By Lynn Crandall
They do exist. And they’re not going anywhere.
My tag line for my Fierce Hearts series suggests something unknown lives among us and these unknowns belong on the planet just like other forms of life.
In the case of my books, what exists are were-lynxes, a colony of them. Each of the ten were-lynx shifters live and work in the world of humans. From physicians to private investigators and schoolteachers, to investigative reporters, bankers, receptionists, and architects, each were-lynx works, lives, plays without detection of their secret identity.
The “undetected” is of supreme importance. Keeping their true selves secret is mandatory, enforced by an ancient law among the were-lynxes in the world, and for good reason. History tells the colony that when anything “different” is discovered, humans feel threatened and typically destroy the threat. So the colony members create a family of their own making. This concept is a way to explore what makes a family, one that is truly supportive and promotes growth as an individual. The concept challenges the notion that biologically linked individuals need each other and provide a safe space. It’s not true for many of us and reading about paranormal characters who help one another no matter what, suggests there is family for everyone if we expand our definition.
In paranormal romances set in the present in our own world, secrecy is a common aspect of the characters. That secrecy can wear on the characters as chronic stress. This stress is something to consider when doing characterization. Even though not human, paranormal characters face similar challenges as humans and can be highly relatable characters. Even though paranormal characters are different and commonly have special abilities, they deal with not only problems peculiar to their species, but to things like insecurity, loss, grief, brewing anger at past experiences, and more issues readers can relate to. But just as with many humans and perhaps more acutely, they fundamentally long to be seen and loved as who they really are. Often they’ve learned so thoroughly to protect themselves from being discovered, they present a range of defenses, perfect character traits for flawed, relatable, and interesting characters who engage readers. But more than that, they can challenge readers’ beliefs about the world and open them to new ways of seeing it.
I want my books to entertain. But I also strive to write books that offer a model of personal growth. In creating believable, interesting paranormal characters there is no shortage of ways a character can present in his or her world. An empathic character could potentially help others process difficult emotions. But that same character most likely would be so sensitive that she would suffer from the cloud of free-floating emotions that follows her everywhere. How does she manage all the input she gets without losing her mind? It’s not a far-fetched dilemma for sensitive people to relate with and perhaps learn something new about themselves or a sensitive friend. Or how does a character who’s a genius but socially awkward navigate relationships, both paranormal and human? How does a telepathic character find peace when complex human thoughts bombard him all the time? These inner conflicts are grounded in our reality but when presented in a paranormal character can prompt awareness in a new way. This experience in my own reading of paranormal romances has been eye opening and rich.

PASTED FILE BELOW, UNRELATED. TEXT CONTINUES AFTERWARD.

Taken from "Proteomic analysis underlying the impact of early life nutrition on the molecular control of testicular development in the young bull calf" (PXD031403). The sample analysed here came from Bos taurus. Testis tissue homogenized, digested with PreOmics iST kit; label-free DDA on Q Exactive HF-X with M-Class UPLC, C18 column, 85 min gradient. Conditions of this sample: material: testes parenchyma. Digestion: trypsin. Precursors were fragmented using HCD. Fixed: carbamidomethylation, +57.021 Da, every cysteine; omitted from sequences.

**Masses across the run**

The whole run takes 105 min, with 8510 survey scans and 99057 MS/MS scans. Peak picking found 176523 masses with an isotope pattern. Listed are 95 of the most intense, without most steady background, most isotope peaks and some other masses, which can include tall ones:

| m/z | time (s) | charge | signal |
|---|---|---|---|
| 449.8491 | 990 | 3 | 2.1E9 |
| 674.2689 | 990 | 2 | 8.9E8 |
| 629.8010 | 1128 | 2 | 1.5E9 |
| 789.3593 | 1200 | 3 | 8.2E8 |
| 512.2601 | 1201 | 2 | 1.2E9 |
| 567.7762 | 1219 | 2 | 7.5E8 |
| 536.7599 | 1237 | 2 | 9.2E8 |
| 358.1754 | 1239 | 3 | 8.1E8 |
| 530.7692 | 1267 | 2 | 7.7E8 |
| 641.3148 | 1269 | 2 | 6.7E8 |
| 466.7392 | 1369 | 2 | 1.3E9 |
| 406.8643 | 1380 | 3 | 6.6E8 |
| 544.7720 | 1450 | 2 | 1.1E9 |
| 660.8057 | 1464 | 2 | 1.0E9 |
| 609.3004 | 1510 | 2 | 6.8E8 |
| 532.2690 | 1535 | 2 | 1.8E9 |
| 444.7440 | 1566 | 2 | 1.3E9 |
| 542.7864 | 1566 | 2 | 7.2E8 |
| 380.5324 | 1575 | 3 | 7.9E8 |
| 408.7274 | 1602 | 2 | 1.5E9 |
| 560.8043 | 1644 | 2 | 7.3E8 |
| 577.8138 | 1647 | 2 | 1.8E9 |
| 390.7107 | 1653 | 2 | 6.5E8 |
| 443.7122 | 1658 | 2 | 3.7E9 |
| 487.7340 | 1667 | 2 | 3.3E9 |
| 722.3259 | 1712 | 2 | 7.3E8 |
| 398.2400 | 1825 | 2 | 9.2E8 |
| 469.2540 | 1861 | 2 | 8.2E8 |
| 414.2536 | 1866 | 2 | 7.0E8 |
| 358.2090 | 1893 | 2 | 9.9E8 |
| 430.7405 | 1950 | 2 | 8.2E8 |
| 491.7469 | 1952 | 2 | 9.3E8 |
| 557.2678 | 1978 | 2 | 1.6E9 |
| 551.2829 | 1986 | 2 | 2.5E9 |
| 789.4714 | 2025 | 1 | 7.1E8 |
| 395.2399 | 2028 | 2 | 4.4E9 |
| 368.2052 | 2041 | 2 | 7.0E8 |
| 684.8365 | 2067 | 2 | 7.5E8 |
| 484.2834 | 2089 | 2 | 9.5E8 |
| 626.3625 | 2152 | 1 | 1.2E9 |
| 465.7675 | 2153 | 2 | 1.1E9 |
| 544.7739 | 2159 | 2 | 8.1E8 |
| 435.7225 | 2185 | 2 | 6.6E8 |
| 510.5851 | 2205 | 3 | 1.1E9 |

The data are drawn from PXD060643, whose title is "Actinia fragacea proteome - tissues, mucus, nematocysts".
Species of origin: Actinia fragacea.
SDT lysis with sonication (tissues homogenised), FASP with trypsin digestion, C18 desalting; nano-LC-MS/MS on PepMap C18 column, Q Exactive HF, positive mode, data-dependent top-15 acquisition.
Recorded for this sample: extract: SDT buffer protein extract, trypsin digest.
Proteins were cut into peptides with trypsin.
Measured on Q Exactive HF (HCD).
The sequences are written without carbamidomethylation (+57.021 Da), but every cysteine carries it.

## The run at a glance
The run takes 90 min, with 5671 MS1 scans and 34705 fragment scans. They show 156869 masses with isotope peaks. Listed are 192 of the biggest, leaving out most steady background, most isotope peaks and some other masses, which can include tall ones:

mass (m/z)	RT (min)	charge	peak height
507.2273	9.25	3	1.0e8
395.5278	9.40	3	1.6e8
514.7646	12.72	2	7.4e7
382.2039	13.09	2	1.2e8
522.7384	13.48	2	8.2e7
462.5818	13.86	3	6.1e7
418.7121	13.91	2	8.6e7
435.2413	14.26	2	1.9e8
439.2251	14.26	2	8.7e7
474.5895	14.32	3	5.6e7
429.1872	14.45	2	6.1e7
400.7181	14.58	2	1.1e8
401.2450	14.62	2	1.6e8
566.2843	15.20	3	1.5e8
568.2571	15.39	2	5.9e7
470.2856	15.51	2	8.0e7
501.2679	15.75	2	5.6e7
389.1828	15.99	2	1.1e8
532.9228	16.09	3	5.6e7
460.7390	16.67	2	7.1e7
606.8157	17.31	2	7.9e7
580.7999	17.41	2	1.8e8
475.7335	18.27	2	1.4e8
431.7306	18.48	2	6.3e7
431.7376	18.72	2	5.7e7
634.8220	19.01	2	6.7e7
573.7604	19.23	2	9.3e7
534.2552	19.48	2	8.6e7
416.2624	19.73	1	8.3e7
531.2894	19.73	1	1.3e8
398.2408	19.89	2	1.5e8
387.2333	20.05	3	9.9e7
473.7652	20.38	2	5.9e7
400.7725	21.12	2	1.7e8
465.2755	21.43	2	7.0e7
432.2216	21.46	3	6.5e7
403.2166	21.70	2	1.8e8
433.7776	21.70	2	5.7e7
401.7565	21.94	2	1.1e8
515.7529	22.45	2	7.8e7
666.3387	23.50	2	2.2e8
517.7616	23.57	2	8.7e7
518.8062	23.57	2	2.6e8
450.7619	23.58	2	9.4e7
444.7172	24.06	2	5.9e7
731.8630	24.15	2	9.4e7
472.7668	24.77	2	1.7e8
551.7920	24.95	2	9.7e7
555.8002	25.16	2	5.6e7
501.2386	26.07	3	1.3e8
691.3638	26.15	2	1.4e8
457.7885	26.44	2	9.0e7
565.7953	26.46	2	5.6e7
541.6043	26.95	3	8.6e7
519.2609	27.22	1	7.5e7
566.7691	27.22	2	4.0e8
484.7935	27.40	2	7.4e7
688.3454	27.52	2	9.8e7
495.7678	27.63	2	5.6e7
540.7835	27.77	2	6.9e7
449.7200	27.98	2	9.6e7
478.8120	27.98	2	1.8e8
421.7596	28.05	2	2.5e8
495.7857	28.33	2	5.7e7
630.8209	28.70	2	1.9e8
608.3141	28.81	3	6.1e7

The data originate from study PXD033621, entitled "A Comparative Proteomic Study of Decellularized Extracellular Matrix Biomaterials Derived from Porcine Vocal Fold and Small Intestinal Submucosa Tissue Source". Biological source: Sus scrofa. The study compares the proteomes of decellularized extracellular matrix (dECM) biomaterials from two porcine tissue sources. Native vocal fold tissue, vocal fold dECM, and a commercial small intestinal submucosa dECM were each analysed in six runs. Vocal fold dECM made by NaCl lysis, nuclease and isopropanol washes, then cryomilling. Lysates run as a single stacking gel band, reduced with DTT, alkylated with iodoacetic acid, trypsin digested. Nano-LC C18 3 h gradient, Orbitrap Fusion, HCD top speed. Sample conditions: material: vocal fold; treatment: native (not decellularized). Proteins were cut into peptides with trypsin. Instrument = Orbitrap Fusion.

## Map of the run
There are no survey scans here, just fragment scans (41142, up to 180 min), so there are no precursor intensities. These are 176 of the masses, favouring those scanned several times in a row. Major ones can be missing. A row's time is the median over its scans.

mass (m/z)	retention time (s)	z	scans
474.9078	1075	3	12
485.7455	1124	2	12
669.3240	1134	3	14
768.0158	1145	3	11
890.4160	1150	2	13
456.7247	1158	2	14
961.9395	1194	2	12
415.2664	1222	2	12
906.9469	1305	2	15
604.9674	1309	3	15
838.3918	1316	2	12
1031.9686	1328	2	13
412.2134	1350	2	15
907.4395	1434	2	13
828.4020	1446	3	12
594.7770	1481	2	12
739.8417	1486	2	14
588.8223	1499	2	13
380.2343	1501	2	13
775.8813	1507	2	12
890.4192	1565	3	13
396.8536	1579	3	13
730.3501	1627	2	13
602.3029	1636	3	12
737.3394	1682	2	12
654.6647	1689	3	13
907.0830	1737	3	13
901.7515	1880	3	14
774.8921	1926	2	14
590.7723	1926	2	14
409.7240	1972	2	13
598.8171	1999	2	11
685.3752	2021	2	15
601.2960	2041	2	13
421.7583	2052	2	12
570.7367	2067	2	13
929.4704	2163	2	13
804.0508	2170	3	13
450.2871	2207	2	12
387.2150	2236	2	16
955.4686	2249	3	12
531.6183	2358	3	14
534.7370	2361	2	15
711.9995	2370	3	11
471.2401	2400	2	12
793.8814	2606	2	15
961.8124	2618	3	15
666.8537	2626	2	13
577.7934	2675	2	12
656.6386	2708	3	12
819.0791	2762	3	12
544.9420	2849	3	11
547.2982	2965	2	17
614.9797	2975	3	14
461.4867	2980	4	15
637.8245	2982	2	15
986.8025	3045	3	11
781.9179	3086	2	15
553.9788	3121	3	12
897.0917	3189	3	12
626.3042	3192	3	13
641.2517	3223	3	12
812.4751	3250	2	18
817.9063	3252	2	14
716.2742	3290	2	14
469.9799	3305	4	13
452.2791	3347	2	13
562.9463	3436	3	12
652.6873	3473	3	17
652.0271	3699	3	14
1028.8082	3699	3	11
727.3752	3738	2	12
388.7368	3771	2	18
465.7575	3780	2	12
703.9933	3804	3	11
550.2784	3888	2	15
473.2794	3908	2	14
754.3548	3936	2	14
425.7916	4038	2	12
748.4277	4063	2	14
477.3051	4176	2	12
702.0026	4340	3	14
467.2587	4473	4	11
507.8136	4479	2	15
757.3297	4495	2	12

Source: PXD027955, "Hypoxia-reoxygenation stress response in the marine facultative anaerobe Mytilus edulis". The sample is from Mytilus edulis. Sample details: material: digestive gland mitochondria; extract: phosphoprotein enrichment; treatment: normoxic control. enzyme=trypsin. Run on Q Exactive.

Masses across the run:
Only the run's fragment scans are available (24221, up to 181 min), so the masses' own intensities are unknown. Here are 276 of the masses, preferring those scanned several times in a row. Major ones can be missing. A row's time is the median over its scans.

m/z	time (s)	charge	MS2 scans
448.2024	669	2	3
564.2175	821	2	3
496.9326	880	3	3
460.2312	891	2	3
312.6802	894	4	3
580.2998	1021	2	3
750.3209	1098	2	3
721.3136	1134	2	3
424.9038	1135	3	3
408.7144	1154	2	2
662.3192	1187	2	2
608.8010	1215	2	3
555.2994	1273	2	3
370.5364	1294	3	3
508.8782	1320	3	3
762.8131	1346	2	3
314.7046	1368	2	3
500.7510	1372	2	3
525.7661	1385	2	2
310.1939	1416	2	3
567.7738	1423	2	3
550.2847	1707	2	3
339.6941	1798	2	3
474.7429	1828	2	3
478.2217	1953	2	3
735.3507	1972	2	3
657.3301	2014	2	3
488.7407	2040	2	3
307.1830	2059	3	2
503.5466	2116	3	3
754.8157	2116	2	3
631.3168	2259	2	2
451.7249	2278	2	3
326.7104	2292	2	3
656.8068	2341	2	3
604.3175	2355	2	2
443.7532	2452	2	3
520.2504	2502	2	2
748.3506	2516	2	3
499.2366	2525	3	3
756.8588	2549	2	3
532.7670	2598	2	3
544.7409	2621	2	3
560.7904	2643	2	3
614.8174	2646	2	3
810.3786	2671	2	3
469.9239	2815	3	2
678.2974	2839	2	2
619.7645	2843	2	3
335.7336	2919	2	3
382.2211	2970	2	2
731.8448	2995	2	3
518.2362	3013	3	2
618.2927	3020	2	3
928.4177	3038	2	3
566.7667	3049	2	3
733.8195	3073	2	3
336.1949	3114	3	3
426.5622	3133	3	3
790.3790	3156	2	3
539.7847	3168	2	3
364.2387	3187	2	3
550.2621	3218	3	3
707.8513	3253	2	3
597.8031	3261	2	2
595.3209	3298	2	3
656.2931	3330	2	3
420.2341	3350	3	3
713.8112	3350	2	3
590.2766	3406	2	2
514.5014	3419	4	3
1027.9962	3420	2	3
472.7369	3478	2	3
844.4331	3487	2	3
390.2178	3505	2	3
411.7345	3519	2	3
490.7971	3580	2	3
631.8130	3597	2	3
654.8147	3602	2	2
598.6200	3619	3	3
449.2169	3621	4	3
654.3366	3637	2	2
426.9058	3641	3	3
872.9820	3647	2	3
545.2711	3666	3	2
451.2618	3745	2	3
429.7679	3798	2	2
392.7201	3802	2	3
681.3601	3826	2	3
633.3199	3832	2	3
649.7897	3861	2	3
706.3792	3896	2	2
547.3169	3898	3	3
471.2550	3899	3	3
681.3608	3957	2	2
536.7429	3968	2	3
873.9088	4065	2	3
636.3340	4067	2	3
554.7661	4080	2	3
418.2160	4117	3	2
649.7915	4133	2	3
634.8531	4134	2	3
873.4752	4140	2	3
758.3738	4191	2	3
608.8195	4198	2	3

For me, paranormal characters offer new opportunities to explore themes of diversity, self-doubt, faulty beliefs, mindless defenses, broken hearts, and how individuals triumph or falter. A beautiful and apparently self-confident were-lynx can manage her life being truly different. But what happens when memories of the pain of her molestation as a child get louder when she tries to develop a love relationship? She can shift into her were-lynx form and race on all fours through a dark meadow, the sounds of nature soothing her soul. But that only takes her further from engaging meaningfully with her true love. Her fictional character can illustrate how coping mechanisms take us over but can’t heal our brokenness.
Characters that are strictly human can illustrate the story of a lonely heart or a deep-seated anger and do it well. But I feel paranormal characters are expressly equipped to entertain while also presenting food for thought in a very easily digestible manner and in so doing can also encourage self-acceptance and imagining a better life. It’s happened to me while reading about half-demon heroines who struggle with her innate traits, and a group of shifters who provide meaningful friendships and help one another become true to themselves.
As with all characters, paranormal characters need inner conflicts as well as exterior conflicts. When you’re a shifter with special abilities, you can employ them to deal with exterior conflicts. But you’re still different and live under the threat of discovery. Paranormal characters are dealing with a lot of stuff. Such characters offer authors opportunities to explore inner turmoil in ways readers can see themselves and challenge their status quo.
Is your fiction reading something you do simply for pleasure or have you learned things about personal growth, too?
If you're interested in stepping into my were-lynx world, visit Lynn Crandall Website and leave a comment to be entered into a giveaway for my short story Finding Finn.